4.2.5 Language issues and policies
There are two official languages in the Netherlands: Dutch and Frisian.
In the cultural policy document 1997-2000, special emphasis was placed on the Dutch language and the implementation of measures stimulating the importance of maintaining and promoting the Dutch language in the Netherlands and the rest of the world. Emphasis was laid on Dutch language movies, television dramas, and literature as well as on the creation of the Literary Museum.
A Flemish-Dutch international television channel known as BVN has started to broadcast. It is intended for Flemish and Dutch ex pats.
Dutch language policy is carried out in the Dutch Language Union [Nederlandse Taalunie], an intergovernmental treaty between the Netherlands and Belgian Flanders (see chapter 5.1.9).
To emphasise the mutual cultural interests of the Flemish and the Dutch, a cultural treaty was concluded in 1995. In June 2004, a far more concrete step was taken by the opening of the Flemish-Dutch House [Vlaams-Nederlands Huis] in Brussels. The objective of the House is to promote Flemish-Dutch culture in Europe and to house debates on cultural diversity, society and politics in an increasingly unified Europe (see also chapter 3.4.5).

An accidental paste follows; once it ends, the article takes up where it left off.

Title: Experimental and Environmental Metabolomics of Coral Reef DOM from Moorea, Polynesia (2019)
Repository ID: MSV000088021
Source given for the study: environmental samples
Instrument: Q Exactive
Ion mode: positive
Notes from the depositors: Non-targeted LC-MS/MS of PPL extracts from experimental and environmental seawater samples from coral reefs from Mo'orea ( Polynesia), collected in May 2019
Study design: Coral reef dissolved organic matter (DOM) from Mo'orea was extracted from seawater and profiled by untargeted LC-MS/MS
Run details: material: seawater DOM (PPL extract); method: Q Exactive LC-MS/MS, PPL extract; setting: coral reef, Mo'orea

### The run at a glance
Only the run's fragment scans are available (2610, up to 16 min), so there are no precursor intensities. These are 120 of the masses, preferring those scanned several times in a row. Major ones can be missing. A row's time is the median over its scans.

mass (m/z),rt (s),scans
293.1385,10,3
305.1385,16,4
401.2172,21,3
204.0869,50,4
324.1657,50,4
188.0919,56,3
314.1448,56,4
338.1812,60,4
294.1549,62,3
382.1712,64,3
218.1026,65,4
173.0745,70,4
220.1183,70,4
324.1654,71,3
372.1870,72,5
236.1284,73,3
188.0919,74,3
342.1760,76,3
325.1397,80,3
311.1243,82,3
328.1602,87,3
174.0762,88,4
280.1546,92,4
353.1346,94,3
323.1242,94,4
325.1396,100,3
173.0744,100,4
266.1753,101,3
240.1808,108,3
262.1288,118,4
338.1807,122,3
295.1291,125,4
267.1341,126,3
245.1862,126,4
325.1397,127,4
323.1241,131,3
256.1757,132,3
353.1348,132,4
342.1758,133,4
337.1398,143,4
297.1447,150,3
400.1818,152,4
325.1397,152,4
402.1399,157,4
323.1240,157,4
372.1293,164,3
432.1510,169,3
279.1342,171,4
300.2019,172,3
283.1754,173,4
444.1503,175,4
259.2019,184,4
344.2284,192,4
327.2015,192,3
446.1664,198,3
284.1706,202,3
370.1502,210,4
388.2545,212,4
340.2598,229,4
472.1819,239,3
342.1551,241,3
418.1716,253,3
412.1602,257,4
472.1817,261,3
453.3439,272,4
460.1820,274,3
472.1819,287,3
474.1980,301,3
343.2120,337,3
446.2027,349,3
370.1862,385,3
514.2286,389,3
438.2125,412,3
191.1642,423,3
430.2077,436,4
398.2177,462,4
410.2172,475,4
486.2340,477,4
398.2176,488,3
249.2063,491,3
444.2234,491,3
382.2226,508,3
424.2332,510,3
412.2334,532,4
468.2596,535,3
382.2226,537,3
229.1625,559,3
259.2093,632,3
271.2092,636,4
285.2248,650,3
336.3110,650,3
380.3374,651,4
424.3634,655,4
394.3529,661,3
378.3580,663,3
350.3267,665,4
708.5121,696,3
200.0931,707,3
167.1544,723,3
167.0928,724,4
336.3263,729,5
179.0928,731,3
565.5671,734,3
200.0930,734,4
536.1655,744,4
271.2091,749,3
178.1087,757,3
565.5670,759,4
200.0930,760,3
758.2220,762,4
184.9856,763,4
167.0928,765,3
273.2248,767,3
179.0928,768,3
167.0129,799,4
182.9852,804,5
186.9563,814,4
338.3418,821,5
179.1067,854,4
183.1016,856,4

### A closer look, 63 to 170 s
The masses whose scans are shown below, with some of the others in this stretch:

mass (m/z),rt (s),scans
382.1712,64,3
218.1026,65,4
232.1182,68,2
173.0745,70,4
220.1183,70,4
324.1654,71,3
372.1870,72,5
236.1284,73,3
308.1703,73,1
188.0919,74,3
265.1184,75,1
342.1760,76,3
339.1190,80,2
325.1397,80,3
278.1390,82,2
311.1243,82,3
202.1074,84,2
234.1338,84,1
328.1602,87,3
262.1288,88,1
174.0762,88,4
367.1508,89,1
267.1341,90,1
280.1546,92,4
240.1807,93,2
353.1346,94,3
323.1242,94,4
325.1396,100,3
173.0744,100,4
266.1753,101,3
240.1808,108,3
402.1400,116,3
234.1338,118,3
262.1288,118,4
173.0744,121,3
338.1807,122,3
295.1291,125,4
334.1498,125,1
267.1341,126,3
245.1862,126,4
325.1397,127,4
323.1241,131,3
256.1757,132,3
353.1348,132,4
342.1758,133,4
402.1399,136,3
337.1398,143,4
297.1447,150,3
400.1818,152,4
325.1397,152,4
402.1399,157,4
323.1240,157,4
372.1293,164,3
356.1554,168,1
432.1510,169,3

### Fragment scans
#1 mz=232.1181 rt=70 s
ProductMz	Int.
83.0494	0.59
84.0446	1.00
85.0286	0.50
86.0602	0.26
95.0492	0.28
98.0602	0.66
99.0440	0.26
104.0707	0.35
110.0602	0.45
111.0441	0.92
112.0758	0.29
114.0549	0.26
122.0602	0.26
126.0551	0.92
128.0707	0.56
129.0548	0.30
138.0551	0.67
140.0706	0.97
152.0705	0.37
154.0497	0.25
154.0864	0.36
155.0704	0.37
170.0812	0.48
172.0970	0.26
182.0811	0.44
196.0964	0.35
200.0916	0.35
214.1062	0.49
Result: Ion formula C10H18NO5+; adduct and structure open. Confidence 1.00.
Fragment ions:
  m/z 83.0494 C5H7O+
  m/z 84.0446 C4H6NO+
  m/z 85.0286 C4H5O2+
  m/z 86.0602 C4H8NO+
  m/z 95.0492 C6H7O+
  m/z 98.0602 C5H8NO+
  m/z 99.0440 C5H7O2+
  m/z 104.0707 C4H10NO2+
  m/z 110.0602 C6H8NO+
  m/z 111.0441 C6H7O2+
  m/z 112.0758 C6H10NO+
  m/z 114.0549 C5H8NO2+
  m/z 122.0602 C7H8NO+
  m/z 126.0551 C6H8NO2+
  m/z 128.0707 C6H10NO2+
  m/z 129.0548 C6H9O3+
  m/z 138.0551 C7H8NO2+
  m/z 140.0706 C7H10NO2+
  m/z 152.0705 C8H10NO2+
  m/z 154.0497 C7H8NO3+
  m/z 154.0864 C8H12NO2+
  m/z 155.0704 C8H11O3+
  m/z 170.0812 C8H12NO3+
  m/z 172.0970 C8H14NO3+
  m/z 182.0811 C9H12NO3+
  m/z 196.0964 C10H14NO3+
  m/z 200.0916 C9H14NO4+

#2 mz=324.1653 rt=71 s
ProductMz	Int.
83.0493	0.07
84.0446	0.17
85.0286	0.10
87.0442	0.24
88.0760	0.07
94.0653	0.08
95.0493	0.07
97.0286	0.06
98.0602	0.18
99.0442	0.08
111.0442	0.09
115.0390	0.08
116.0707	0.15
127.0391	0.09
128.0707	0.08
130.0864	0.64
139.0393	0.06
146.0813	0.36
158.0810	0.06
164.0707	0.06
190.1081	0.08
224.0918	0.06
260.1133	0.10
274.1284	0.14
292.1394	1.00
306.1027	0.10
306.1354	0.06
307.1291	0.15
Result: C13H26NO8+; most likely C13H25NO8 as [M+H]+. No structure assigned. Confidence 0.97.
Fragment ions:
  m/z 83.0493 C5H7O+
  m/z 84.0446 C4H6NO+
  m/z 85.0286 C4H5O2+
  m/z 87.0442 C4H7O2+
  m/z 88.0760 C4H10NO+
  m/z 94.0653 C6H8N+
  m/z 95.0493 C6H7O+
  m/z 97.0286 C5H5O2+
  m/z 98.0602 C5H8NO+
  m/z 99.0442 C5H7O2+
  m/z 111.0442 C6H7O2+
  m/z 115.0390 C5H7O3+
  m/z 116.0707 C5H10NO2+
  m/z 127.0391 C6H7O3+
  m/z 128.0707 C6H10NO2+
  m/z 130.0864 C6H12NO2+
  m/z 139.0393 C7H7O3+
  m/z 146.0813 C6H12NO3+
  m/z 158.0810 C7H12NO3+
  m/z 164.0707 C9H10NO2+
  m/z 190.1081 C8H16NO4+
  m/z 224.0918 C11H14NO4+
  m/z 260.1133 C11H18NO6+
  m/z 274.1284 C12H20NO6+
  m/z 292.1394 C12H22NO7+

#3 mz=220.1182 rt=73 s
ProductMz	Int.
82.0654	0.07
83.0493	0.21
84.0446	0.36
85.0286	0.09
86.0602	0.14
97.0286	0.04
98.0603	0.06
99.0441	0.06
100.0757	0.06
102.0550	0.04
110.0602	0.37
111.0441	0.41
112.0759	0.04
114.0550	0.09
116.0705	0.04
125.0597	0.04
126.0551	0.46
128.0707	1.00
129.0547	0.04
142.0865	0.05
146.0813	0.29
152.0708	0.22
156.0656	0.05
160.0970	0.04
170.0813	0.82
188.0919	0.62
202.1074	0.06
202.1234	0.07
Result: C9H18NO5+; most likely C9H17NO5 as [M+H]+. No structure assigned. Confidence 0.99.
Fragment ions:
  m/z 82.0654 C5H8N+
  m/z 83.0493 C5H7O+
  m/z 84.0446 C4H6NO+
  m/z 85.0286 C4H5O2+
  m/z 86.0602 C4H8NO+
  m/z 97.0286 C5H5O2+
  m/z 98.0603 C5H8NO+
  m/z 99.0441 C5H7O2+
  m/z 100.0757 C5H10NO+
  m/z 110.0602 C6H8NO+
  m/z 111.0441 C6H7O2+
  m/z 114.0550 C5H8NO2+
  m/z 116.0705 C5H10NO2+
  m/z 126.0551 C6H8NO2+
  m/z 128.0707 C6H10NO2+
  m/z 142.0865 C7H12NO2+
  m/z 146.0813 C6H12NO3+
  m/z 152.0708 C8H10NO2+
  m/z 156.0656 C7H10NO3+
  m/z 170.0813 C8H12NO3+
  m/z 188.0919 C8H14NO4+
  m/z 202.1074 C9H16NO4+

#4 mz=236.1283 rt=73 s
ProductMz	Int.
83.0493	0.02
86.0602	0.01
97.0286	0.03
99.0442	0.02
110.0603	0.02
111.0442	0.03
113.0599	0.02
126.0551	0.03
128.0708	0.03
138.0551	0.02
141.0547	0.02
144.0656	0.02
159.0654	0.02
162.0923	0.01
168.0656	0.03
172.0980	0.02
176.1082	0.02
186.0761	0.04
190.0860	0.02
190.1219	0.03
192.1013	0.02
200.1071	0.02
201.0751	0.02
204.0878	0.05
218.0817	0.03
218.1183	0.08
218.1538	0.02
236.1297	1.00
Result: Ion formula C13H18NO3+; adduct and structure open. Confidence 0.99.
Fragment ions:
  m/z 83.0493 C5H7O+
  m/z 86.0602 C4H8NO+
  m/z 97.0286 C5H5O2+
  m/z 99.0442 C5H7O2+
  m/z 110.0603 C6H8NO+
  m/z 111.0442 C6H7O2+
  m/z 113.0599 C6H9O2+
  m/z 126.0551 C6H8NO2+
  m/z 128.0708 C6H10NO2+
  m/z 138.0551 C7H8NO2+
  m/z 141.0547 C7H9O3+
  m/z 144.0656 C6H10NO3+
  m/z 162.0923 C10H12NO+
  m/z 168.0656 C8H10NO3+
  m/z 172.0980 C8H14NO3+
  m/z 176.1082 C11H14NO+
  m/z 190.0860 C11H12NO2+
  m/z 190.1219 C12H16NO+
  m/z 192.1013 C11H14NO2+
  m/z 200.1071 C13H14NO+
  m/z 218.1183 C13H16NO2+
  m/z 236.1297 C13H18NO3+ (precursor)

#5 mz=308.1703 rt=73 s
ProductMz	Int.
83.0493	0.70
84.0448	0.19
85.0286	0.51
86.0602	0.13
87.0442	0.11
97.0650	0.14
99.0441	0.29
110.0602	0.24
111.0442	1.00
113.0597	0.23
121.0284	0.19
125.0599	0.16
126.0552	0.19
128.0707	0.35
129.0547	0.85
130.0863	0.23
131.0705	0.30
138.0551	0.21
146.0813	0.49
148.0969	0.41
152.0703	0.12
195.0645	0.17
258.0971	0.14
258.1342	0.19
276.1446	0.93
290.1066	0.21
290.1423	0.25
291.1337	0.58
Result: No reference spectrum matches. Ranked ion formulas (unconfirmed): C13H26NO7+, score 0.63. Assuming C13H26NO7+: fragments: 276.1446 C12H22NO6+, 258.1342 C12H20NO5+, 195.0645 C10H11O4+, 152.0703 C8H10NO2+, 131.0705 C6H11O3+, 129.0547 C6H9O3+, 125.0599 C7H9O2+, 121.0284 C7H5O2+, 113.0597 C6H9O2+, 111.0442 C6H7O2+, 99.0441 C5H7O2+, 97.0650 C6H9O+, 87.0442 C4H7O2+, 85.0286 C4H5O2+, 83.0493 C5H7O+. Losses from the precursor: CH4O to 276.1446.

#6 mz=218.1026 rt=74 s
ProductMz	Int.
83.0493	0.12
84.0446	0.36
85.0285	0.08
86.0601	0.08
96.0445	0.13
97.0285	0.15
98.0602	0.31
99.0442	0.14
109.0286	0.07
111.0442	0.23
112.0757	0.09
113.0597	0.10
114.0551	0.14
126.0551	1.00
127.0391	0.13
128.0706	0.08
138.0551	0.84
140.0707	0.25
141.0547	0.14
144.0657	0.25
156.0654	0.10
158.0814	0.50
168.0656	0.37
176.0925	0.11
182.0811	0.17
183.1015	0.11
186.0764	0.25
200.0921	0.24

Frisian is spoken in the province Friesland. Frisian has an official status within the province, and has been officially recognised as a national language. The schools in Friesland teach both Dutch and Frisian, unless they have been exempted from teaching Frisian by the provincial executive at the school's request. In higher, adult and vocational education, classes and examinations must, by law, be held in Dutch unless the course is in a foreign language, or a non-Dutch visiting lecturer is speaking or the nature, organisation or quality of teaching or the origin of the students necessitates it. From a demographic angle, Frisian language is on the rebound, even as a second language. Only a few hundred thousand people are still Frisian native speakers. At the same time, the language is adequately taken care of as a specimen of cultural heritage. The cultural and literary value of the language-related Frisian heritage is preserved by the Frysk Academy in Leeuwarden, capital of the province of Friesland. Some time ago it was decided that all official government and parliamentary documents will be available in the Frisian language (see also chapter 4.2.4).